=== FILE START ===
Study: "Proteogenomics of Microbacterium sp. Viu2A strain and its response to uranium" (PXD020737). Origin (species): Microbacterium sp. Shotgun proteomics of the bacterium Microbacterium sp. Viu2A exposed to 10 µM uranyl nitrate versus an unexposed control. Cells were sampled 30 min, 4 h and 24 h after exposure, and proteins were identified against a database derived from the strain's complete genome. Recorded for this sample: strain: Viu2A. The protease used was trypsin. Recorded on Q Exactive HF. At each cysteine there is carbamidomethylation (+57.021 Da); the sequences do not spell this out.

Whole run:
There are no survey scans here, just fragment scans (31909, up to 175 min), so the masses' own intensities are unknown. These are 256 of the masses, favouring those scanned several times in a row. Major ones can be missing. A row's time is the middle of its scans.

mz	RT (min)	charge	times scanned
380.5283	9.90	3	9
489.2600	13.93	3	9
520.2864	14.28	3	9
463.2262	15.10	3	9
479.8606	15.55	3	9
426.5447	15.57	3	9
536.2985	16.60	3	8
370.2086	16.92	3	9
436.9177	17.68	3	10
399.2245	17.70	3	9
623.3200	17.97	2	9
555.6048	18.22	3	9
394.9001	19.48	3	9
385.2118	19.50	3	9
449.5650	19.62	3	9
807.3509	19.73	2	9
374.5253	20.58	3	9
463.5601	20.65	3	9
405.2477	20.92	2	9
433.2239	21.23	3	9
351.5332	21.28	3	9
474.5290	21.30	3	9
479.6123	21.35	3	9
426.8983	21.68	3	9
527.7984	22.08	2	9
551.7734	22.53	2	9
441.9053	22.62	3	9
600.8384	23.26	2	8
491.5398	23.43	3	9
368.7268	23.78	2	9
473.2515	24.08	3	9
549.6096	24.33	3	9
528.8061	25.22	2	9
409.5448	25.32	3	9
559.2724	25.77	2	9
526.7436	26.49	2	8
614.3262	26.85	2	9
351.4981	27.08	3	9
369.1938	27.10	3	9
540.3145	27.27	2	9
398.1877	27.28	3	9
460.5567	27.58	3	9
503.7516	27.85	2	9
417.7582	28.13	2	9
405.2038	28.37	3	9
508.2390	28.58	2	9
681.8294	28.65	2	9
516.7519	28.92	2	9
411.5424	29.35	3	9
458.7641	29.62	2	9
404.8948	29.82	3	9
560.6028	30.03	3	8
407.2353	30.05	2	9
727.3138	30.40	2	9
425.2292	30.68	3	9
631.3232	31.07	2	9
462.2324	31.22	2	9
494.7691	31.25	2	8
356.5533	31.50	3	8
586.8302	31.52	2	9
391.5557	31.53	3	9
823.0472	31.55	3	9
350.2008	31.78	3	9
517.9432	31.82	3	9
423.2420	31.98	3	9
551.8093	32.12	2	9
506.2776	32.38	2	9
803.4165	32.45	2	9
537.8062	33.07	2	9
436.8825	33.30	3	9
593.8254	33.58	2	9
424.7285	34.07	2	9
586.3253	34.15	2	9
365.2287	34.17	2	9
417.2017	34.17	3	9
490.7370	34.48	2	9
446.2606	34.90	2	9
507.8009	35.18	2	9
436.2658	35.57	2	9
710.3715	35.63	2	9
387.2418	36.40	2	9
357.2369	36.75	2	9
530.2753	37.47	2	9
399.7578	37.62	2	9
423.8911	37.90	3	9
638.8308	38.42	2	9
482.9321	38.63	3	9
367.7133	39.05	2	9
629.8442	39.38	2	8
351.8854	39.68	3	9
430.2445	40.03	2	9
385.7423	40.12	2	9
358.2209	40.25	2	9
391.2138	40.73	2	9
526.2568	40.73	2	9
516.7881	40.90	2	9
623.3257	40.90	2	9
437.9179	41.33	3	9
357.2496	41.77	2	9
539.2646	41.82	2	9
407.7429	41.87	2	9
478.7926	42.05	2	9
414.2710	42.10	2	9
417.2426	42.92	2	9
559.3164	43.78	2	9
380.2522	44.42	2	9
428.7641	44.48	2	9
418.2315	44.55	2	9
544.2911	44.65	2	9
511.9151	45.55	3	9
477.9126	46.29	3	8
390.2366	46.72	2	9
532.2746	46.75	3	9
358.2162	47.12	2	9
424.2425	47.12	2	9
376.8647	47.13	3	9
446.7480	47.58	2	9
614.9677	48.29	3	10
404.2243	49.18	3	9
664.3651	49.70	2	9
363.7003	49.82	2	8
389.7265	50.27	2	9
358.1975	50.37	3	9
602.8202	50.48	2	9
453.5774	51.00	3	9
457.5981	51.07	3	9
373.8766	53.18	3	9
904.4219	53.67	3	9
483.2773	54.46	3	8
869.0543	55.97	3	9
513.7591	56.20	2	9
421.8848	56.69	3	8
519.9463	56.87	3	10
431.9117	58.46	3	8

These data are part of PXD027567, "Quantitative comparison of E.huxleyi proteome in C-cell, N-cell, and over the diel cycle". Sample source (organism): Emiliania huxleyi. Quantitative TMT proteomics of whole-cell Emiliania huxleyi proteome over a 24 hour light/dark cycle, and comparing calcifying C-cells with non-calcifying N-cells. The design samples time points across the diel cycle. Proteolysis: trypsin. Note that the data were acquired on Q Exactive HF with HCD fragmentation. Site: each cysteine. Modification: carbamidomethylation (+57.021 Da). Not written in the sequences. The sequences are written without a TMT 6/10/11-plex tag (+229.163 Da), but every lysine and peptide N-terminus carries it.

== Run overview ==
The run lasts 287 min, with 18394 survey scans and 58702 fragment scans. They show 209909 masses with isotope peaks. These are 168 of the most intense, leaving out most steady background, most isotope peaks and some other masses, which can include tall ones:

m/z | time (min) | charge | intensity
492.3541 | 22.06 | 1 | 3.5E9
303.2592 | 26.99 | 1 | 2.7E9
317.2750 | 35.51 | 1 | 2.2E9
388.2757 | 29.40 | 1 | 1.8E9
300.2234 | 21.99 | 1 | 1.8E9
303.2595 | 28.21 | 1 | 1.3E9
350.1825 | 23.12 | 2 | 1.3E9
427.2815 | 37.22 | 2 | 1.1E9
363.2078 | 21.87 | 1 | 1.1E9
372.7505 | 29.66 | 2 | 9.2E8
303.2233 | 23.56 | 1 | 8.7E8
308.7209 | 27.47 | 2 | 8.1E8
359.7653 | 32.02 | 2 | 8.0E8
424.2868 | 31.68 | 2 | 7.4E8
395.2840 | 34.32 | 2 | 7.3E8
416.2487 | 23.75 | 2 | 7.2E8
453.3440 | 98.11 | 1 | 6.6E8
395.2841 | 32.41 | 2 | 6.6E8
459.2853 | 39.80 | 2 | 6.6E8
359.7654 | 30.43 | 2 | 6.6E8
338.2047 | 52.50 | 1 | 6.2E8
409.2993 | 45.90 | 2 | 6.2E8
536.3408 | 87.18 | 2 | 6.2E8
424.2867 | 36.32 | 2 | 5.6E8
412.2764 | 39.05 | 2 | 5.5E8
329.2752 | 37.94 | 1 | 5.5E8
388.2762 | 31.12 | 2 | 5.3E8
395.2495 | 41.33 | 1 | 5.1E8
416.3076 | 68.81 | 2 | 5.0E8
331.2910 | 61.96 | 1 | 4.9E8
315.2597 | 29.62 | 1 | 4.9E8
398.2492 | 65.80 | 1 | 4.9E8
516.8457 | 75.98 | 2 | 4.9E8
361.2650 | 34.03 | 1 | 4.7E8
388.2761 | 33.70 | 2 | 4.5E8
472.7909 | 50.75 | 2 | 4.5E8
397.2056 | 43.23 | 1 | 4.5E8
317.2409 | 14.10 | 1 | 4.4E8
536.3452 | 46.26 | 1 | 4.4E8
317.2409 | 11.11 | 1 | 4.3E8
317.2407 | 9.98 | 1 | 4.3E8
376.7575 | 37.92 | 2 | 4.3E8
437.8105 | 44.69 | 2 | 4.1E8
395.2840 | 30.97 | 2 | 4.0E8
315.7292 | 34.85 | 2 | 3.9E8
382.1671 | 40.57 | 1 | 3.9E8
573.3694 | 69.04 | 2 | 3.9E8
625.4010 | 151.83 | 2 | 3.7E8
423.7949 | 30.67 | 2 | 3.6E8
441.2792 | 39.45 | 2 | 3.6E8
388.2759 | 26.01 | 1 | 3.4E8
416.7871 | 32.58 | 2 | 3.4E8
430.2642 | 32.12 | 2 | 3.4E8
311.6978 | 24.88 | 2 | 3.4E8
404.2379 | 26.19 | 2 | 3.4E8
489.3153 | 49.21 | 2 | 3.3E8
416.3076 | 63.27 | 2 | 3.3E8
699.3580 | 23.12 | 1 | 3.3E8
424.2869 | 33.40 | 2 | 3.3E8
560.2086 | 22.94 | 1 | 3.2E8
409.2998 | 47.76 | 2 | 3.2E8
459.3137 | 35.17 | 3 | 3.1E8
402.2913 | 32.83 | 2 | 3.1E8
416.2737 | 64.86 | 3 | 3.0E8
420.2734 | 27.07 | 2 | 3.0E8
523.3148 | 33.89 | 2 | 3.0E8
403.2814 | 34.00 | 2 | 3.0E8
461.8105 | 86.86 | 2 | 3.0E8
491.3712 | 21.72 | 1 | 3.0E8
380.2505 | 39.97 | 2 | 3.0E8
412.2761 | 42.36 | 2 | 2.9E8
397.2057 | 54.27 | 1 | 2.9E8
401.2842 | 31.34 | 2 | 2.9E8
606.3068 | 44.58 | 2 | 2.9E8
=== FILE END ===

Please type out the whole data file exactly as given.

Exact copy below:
Study: "Proteogenomics of Microbacterium sp. Viu2A strain and its response to uranium" (PXD020737). Origin (species): Microbacterium sp. Shotgun proteomics of the bacterium Microbacterium sp. Viu2A exposed to 10 µM uranyl nitrate versus an unexposed control. Cells were sampled 30 min, 4 h and 24 h after exposure, and proteins were identified against a database derived from the strain's complete genome. Recorded for this sample: strain: Viu2A. The protease used was trypsin. Recorded on Q Exactive HF. At each cysteine there is carbamidomethylation (+57.021 Da); the sequences do not spell this out.

Whole run:
There are no survey scans here, just fragment scans (31909, up to 175 min), so the masses' own intensities are unknown. These are 256 of the masses, favouring those scanned several times in a row. Major ones can be missing. A row's time is the middle of its scans.

mz	RT (min)	charge	times scanned
380.5283	9.90	3	9
489.2600	13.93	3	9
520.2864	14.28	3	9
463.2262	15.10	3	9
479.8606	15.55	3	9
426.5447	15.57	3	9
536.2985	16.60	3	8
370.2086	16.92	3	9
436.9177	17.68	3	10
399.2245	17.70	3	9
623.3200	17.97	2	9
555.6048	18.22	3	9
394.9001	19.48	3	9
385.2118	19.50	3	9
449.5650	19.62	3	9
807.3509	19.73	2	9
374.5253	20.58	3	9
463.5601	20.65	3	9
405.2477	20.92	2	9
433.2239	21.23	3	9
351.5332	21.28	3	9
474.5290	21.30	3	9
479.6123	21.35	3	9
426.8983	21.68	3	9
527.7984	22.08	2	9
551.7734	22.53	2	9
441.9053	22.62	3	9
600.8384	23.26	2	8
491.5398	23.43	3	9
368.7268	23.78	2	9
473.2515	24.08	3	9
549.6096	24.33	3	9
528.8061	25.22	2	9
409.5448	25.32	3	9
559.2724	25.77	2	9
526.7436	26.49	2	8
614.3262	26.85	2	9
351.4981	27.08	3	9
369.1938	27.10	3	9
540.3145	27.27	2	9
398.1877	27.28	3	9
460.5567	27.58	3	9
503.7516	27.85	2	9
417.7582	28.13	2	9
405.2038	28.37	3	9
508.2390	28.58	2	9
681.8294	28.65	2	9
516.7519	28.92	2	9
411.5424	29.35	3	9
458.7641	29.62	2	9
404.8948	29.82	3	9
560.6028	30.03	3	8
407.2353	30.05	2	9
727.3138	30.40	2	9
425.2292	30.68	3	9
631.3232	31.07	2	9
462.2324	31.22	2	9
494.7691	31.25	2	8
356.5533	31.50	3	8
586.8302	31.52	2	9
391.5557	31.53	3	9
823.0472	31.55	3	9
350.2008	31.78	3	9
517.9432	31.82	3	9
423.2420	31.98	3	9
551.8093	32.12	2	9
506.2776	32.38	2	9
803.4165	32.45	2	9
537.8062	33.07	2	9
436.8825	33.30	3	9
593.8254	33.58	2	9
424.7285	34.07	2	9
586.3253	34.15	2	9
365.2287	34.17	2	9
417.2017	34.17	3	9
490.7370	34.48	2	9
446.2606	34.90	2	9
507.8009	35.18	2	9
436.2658	35.57	2	9
710.3715	35.63	2	9
387.2418	36.40	2	9
357.2369	36.75	2	9
530.2753	37.47	2	9
399.7578	37.62	2	9
423.8911	37.90	3	9
638.8308	38.42	2	9
482.9321	38.63	3	9
367.7133	39.05	2	9
629.8442	39.38	2	8
351.8854	39.68	3	9
430.2445	40.03	2	9
385.7423	40.12	2	9
358.2209	40.25	2	9
391.2138	40.73	2	9
526.2568	40.73	2	9
516.7881	40.90	2	9
623.3257	40.90	2	9
437.9179	41.33	3	9
357.2496	41.77	2	9
539.2646	41.82	2	9
407.7429	41.87	2	9
478.7926	42.05	2	9
414.2710	42.10	2	9
417.2426	42.92	2	9
559.3164	43.78	2	9
380.2522	44.42	2	9
428.7641	44.48	2	9
418.2315	44.55	2	9
544.2911	44.65	2	9
511.9151	45.55	3	9
477.9126	46.29	3	8
390.2366	46.72	2	9
532.2746	46.75	3	9
358.2162	47.12	2	9
424.2425	47.12	2	9
376.8647	47.13	3	9
446.7480	47.58	2	9
614.9677	48.29	3	10
404.2243	49.18	3	9
664.3651	49.70	2	9
363.7003	49.82	2	8
389.7265	50.27	2	9
358.1975	50.37	3	9
602.8202	50.48	2	9
453.5774	51.00	3	9
457.5981	51.07	3	9
373.8766	53.18	3	9
904.4219	53.67	3	9
483.2773	54.46	3	8
869.0543	55.97	3	9
513.7591	56.20	2	9
421.8848	56.69	3	8
519.9463	56.87	3	10
431.9117	58.46	3	8

These data are part of PXD027567, "Quantitative comparison of E.huxleyi proteome in C-cell, N-cell, and over the diel cycle". Sample source (organism): Emiliania huxleyi. Quantitative TMT proteomics of whole-cell Emiliania huxleyi proteome over a 24 hour light/dark cycle, and comparing calcifying C-cells with non-calcifying N-cells. The design samples time points across the diel cycle. Proteolysis: trypsin. Note that the data were acquired on Q Exactive HF with HCD fragmentation. Site: each cysteine. Modification: carbamidomethylation (+57.021 Da). Not written in the sequences. The sequences are written without a TMT 6/10/11-plex tag (+229.163 Da), but every lysine and peptide N-terminus carries it.

== Run overview ==
The run lasts 287 min, with 18394 survey scans and 58702 fragment scans. They show 209909 masses with isotope peaks. These are 168 of the most intense, leaving out most steady background, most isotope peaks and some other masses, which can include tall ones:

m/z | time (min) | charge | intensity
492.3541 | 22.06 | 1 | 3.5E9
303.2592 | 26.99 | 1 | 2.7E9
317.2750 | 35.51 | 1 | 2.2E9
388.2757 | 29.40 | 1 | 1.8E9
300.2234 | 21.99 | 1 | 1.8E9
303.2595 | 28.21 | 1 | 1.3E9
350.1825 | 23.12 | 2 | 1.3E9
427.2815 | 37.22 | 2 | 1.1E9
363.2078 | 21.87 | 1 | 1.1E9
372.7505 | 29.66 | 2 | 9.2E8
303.2233 | 23.56 | 1 | 8.7E8
308.7209 | 27.47 | 2 | 8.1E8
359.7653 | 32.02 | 2 | 8.0E8
424.2868 | 31.68 | 2 | 7.4E8
395.2840 | 34.32 | 2 | 7.3E8
416.2487 | 23.75 | 2 | 7.2E8
453.3440 | 98.11 | 1 | 6.6E8
395.2841 | 32.41 | 2 | 6.6E8
459.2853 | 39.80 | 2 | 6.6E8
359.7654 | 30.43 | 2 | 6.6E8
338.2047 | 52.50 | 1 | 6.2E8
409.2993 | 45.90 | 2 | 6.2E8
536.3408 | 87.18 | 2 | 6.2E8
424.2867 | 36.32 | 2 | 5.6E8
412.2764 | 39.05 | 2 | 5.5E8
329.2752 | 37.94 | 1 | 5.5E8
388.2762 | 31.12 | 2 | 5.3E8
395.2495 | 41.33 | 1 | 5.1E8
416.3076 | 68.81 | 2 | 5.0E8
331.2910 | 61.96 | 1 | 4.9E8
315.2597 | 29.62 | 1 | 4.9E8
398.2492 | 65.80 | 1 | 4.9E8
516.8457 | 75.98 | 2 | 4.9E8
361.2650 | 34.03 | 1 | 4.7E8
388.2761 | 33.70 | 2 | 4.5E8
472.7909 | 50.75 | 2 | 4.5E8
397.2056 | 43.23 | 1 | 4.5E8
317.2409 | 14.10 | 1 | 4.4E8
536.3452 | 46.26 | 1 | 4.4E8
317.2409 | 11.11 | 1 | 4.3E8
317.2407 | 9.98 | 1 | 4.3E8
376.7575 | 37.92 | 2 | 4.3E8
437.8105 | 44.69 | 2 | 4.1E8
395.2840 | 30.97 | 2 | 4.0E8
315.7292 | 34.85 | 2 | 3.9E8
382.1671 | 40.57 | 1 | 3.9E8
573.3694 | 69.04 | 2 | 3.9E8
625.4010 | 151.83 | 2 | 3.7E8
423.7949 | 30.67 | 2 | 3.6E8
441.2792 | 39.45 | 2 | 3.6E8
388.2759 | 26.01 | 1 | 3.4E8
416.7871 | 32.58 | 2 | 3.4E8
430.2642 | 32.12 | 2 | 3.4E8
311.6978 | 24.88 | 2 | 3.4E8
404.2379 | 26.19 | 2 | 3.4E8
489.3153 | 49.21 | 2 | 3.3E8
416.3076 | 63.27 | 2 | 3.3E8
699.3580 | 23.12 | 1 | 3.3E8
424.2869 | 33.40 | 2 | 3.3E8
560.2086 | 22.94 | 1 | 3.2E8
409.2998 | 47.76 | 2 | 3.2E8
459.3137 | 35.17 | 3 | 3.1E8
402.2913 | 32.83 | 2 | 3.1E8
416.2737 | 64.86 | 3 | 3.0E8
420.2734 | 27.07 | 2 | 3.0E8
523.3148 | 33.89 | 2 | 3.0E8
403.2814 | 34.00 | 2 | 3.0E8
461.8105 | 86.86 | 2 | 3.0E8
491.3712 | 21.72 | 1 | 3.0E8
380.2505 | 39.97 | 2 | 3.0E8
412.2761 | 42.36 | 2 | 2.9E8
397.2057 | 54.27 | 1 | 2.9E8
401.2842 | 31.34 | 2 | 2.9E8
606.3068 | 44.58 | 2 | 2.9E8